A Year of Action and Advocacy in Support of Medical Acupuncture
The Legislative Committee is tasked with monitoring state and national legislation that may affect AAMA members. In the past 14 months we have responded to bills and inquiries at the federal level and in 18 states and the District of Columbia: Arizona, Massachusetts, Pennsylvania, Colorado, Minnesota, Rhode Island, Florida, New Jersey, South Dakota, Hawaii, New York, Tennessee, Kentucky, Ohio, Washington, Louisiana, Oklahoma, and Wisconsin. The majority of these bills fell into four categories.
Coverage for Acupuncture Services
The AAMA supports inclusion of acupuncture as a paid service for treatment of conditions like chronic pain and substance use disorder. Several bills promoted coverage of acupuncture by Medicaid and private insurers. However, as in the case of Medicare, we stated that the reimbursement rate must be commensurate with other procedures requiring specialized training and expertise otherwise physicians will not be able to provide this service to their patients.
Acupuncture for Substance Use Disorder
The Legislative Committee endorsed legislation in seven states that advocated for acupuncture as a treatment for Substance Use Disorder or as an alternative to opioids.
Thirty-seven states and the District of Columbia now permit physical therapists to perform dry needling. Requirements vary from state to state, but many require 50 hours of classroom and hands-on training before PTs may add this technique to their practices. While the AAMA’s official position has been that dry needling is not within the scope of practice for PTs, we are recommending guidelines for training. This is important since athletic trainers and PT assistants are now petitioning state legislatures to grant them permission to do dry needling as well.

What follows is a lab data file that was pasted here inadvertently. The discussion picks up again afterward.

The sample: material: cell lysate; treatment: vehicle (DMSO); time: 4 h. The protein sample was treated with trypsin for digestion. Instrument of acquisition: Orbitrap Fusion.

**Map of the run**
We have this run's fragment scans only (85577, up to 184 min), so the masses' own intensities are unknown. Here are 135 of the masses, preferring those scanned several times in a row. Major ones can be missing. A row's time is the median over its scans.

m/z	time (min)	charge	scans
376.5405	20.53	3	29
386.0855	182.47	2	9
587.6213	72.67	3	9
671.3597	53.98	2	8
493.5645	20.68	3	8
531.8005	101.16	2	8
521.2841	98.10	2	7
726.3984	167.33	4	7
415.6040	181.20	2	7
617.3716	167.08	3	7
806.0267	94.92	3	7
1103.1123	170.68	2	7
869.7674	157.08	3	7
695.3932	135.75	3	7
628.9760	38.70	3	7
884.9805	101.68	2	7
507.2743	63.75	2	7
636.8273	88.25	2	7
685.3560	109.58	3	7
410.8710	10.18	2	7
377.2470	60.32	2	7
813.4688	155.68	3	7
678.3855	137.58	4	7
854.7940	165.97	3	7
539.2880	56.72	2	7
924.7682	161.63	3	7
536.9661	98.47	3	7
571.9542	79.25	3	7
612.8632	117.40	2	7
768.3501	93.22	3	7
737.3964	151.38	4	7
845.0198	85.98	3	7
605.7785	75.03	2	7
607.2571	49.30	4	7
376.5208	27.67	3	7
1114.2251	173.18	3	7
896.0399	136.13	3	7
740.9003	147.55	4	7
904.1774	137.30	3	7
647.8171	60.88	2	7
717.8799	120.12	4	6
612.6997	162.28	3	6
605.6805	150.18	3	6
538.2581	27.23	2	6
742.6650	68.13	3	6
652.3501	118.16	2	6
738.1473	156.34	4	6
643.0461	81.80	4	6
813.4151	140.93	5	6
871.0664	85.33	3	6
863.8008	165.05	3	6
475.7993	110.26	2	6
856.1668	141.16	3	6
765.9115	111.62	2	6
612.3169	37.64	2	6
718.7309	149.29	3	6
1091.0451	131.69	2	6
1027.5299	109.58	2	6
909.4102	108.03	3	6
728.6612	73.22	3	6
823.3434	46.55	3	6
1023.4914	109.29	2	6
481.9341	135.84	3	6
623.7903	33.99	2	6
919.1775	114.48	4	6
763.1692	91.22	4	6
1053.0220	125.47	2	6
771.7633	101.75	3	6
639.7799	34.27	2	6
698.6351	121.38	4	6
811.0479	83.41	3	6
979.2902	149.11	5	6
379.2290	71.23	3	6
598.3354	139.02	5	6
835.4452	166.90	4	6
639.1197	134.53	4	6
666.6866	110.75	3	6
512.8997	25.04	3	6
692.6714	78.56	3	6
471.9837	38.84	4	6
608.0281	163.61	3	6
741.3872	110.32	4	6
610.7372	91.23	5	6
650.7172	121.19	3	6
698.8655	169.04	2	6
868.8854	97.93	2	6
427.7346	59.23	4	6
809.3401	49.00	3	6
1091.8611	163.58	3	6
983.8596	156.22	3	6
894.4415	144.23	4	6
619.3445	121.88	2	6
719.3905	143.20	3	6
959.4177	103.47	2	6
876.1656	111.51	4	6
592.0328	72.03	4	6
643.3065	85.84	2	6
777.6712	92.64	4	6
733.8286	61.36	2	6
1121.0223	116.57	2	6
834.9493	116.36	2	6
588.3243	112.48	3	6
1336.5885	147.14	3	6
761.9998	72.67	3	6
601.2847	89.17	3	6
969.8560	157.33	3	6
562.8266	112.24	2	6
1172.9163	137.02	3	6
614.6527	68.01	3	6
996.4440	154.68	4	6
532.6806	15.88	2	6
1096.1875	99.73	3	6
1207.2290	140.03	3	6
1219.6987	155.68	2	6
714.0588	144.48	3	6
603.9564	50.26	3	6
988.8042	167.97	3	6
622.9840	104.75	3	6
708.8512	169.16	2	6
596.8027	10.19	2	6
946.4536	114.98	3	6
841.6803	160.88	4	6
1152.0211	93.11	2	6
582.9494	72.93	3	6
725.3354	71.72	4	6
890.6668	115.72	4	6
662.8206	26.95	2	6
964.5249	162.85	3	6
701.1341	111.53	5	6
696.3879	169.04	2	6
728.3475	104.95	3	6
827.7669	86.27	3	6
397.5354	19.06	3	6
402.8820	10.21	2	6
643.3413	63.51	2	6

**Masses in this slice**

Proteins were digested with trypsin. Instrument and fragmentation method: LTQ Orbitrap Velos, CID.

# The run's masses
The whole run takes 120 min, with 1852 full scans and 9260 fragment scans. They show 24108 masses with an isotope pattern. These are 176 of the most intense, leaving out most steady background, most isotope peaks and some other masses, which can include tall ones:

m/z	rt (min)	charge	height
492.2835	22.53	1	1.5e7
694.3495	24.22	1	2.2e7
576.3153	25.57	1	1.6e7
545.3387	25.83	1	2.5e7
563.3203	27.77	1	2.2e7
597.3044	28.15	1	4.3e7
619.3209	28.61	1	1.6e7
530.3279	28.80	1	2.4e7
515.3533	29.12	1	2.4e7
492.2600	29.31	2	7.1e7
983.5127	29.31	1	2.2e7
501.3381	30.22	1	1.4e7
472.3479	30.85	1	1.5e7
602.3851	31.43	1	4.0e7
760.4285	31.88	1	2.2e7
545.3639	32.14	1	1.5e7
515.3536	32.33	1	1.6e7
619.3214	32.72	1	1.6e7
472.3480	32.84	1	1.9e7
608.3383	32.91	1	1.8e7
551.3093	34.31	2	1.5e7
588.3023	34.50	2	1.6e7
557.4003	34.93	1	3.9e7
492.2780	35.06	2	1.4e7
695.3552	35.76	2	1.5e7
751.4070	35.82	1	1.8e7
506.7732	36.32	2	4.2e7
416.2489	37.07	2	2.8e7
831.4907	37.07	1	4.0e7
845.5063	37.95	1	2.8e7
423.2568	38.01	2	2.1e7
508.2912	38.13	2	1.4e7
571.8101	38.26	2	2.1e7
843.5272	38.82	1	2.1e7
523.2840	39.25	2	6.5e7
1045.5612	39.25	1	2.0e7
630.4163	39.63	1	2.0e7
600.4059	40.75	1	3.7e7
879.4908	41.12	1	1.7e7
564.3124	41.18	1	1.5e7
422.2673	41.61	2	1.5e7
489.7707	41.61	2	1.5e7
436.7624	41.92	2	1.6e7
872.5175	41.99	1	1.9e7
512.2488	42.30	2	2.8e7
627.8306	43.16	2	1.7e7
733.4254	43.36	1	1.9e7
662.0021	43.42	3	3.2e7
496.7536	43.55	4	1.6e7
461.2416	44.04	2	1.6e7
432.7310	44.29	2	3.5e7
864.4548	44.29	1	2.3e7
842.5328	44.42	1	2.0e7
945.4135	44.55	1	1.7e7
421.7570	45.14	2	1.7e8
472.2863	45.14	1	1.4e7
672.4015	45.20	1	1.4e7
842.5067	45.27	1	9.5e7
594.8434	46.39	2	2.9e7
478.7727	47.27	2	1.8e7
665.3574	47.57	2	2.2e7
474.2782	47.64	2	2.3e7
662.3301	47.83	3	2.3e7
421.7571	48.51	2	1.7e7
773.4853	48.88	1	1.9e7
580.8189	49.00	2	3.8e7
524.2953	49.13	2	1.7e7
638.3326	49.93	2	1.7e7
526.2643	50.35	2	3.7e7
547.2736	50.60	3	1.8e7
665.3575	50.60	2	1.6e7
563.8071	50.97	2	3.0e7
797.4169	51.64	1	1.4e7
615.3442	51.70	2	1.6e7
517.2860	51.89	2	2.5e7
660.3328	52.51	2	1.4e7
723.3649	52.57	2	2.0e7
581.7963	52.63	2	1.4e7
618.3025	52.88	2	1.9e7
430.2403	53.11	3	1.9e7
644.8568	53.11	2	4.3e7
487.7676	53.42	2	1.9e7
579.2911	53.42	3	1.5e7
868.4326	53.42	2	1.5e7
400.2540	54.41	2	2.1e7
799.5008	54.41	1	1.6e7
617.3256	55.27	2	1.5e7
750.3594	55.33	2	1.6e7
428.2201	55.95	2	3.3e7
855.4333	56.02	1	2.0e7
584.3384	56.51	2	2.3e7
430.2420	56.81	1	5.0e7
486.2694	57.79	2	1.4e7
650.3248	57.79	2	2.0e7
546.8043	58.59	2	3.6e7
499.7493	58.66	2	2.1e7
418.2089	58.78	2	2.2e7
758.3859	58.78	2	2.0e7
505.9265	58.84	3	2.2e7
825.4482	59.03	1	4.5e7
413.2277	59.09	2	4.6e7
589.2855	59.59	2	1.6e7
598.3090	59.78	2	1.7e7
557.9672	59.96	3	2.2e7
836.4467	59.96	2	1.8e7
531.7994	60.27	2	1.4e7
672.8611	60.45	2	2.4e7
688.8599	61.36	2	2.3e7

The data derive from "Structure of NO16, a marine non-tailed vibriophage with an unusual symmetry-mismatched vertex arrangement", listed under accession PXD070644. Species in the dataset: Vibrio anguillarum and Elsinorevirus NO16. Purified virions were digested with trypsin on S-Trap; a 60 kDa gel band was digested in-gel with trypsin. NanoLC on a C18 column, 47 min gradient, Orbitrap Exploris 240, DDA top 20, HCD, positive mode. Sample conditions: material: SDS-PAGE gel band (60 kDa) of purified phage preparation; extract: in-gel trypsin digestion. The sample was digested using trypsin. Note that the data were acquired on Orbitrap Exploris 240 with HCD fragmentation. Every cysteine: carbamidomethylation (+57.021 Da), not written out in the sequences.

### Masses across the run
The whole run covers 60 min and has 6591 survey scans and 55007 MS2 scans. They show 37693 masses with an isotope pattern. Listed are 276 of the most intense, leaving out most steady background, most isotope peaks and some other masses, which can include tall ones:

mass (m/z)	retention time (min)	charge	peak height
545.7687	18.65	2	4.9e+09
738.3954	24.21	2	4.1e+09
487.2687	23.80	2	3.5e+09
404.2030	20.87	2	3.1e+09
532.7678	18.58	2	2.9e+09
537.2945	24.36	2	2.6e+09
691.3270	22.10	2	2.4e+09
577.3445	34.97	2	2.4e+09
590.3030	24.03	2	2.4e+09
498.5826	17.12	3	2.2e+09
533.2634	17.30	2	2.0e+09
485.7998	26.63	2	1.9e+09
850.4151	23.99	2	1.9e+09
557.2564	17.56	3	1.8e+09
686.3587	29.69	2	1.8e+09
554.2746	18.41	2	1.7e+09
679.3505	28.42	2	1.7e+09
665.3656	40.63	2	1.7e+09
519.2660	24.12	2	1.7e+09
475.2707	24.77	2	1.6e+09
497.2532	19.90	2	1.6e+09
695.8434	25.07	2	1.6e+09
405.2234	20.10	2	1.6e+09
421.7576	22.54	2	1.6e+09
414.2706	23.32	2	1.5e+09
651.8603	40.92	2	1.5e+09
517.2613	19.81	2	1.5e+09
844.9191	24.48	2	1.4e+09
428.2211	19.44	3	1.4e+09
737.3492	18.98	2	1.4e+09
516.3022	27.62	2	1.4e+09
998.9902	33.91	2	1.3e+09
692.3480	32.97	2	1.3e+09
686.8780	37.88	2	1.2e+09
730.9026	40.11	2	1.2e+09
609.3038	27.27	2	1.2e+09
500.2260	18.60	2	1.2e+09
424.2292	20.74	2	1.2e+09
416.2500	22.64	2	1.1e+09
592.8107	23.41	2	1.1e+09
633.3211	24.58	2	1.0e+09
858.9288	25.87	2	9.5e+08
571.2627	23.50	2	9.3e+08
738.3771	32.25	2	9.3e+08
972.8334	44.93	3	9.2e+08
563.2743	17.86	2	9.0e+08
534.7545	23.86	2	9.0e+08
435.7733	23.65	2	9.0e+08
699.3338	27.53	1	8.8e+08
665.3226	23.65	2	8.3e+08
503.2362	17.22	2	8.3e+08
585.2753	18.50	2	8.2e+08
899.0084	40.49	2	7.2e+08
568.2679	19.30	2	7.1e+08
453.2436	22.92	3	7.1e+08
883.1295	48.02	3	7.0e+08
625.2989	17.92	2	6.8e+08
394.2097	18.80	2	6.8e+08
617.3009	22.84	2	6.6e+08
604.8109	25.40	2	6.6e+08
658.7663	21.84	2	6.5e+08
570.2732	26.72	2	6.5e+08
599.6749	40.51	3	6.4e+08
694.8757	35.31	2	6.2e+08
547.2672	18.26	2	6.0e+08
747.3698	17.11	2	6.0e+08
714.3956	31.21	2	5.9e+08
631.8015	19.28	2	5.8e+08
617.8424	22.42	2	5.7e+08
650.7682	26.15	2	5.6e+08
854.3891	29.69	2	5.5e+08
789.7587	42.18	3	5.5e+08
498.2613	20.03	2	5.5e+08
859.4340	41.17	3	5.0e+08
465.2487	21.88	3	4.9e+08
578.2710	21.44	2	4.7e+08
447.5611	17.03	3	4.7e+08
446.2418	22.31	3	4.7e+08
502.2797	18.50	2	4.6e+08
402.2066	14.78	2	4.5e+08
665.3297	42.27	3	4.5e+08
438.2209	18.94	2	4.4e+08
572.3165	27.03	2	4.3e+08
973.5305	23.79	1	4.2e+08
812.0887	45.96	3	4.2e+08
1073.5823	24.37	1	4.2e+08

Many legislators and insurance administrators do not understand that DOs and MDs may train to provide acupuncture just as licensed acupuncturists do. The Legislative Committee has encountered several instances where bills regulating the practice of acupuncture excluded medical acupuncturists or restricted our ability to provide this service. For example the District of Columbia licensing board changed regulations so that physicians had to be board certified by the American Board of Medical Acupuncture before being able to practice. However, the AMBA requires two years of clinical experience and 500 acupuncture treatments before applying for certification. Gavin Elliot, the Legislative Committee co-chair, convinced DC’s licensing board to overturn the new regulations since new medical acupuncturists would never be able to gain the clinical experience to become certified.
The Legislative Committee will continue to watch for bills that affect our AAMA members and respond to the authors and co-sponsors appropriately. We will also contact you when legislation in your state may affect your ability to practice acupuncture. We ask that you write your representatives and senators since they prefer to hear directly from their constituents. Together we can advance medical acupuncture for our patients who depend on us.
Donna Pittman, MD, FAAMA
Co-chair, AAMA Legislative Committee
Member, AAMA Board of Directors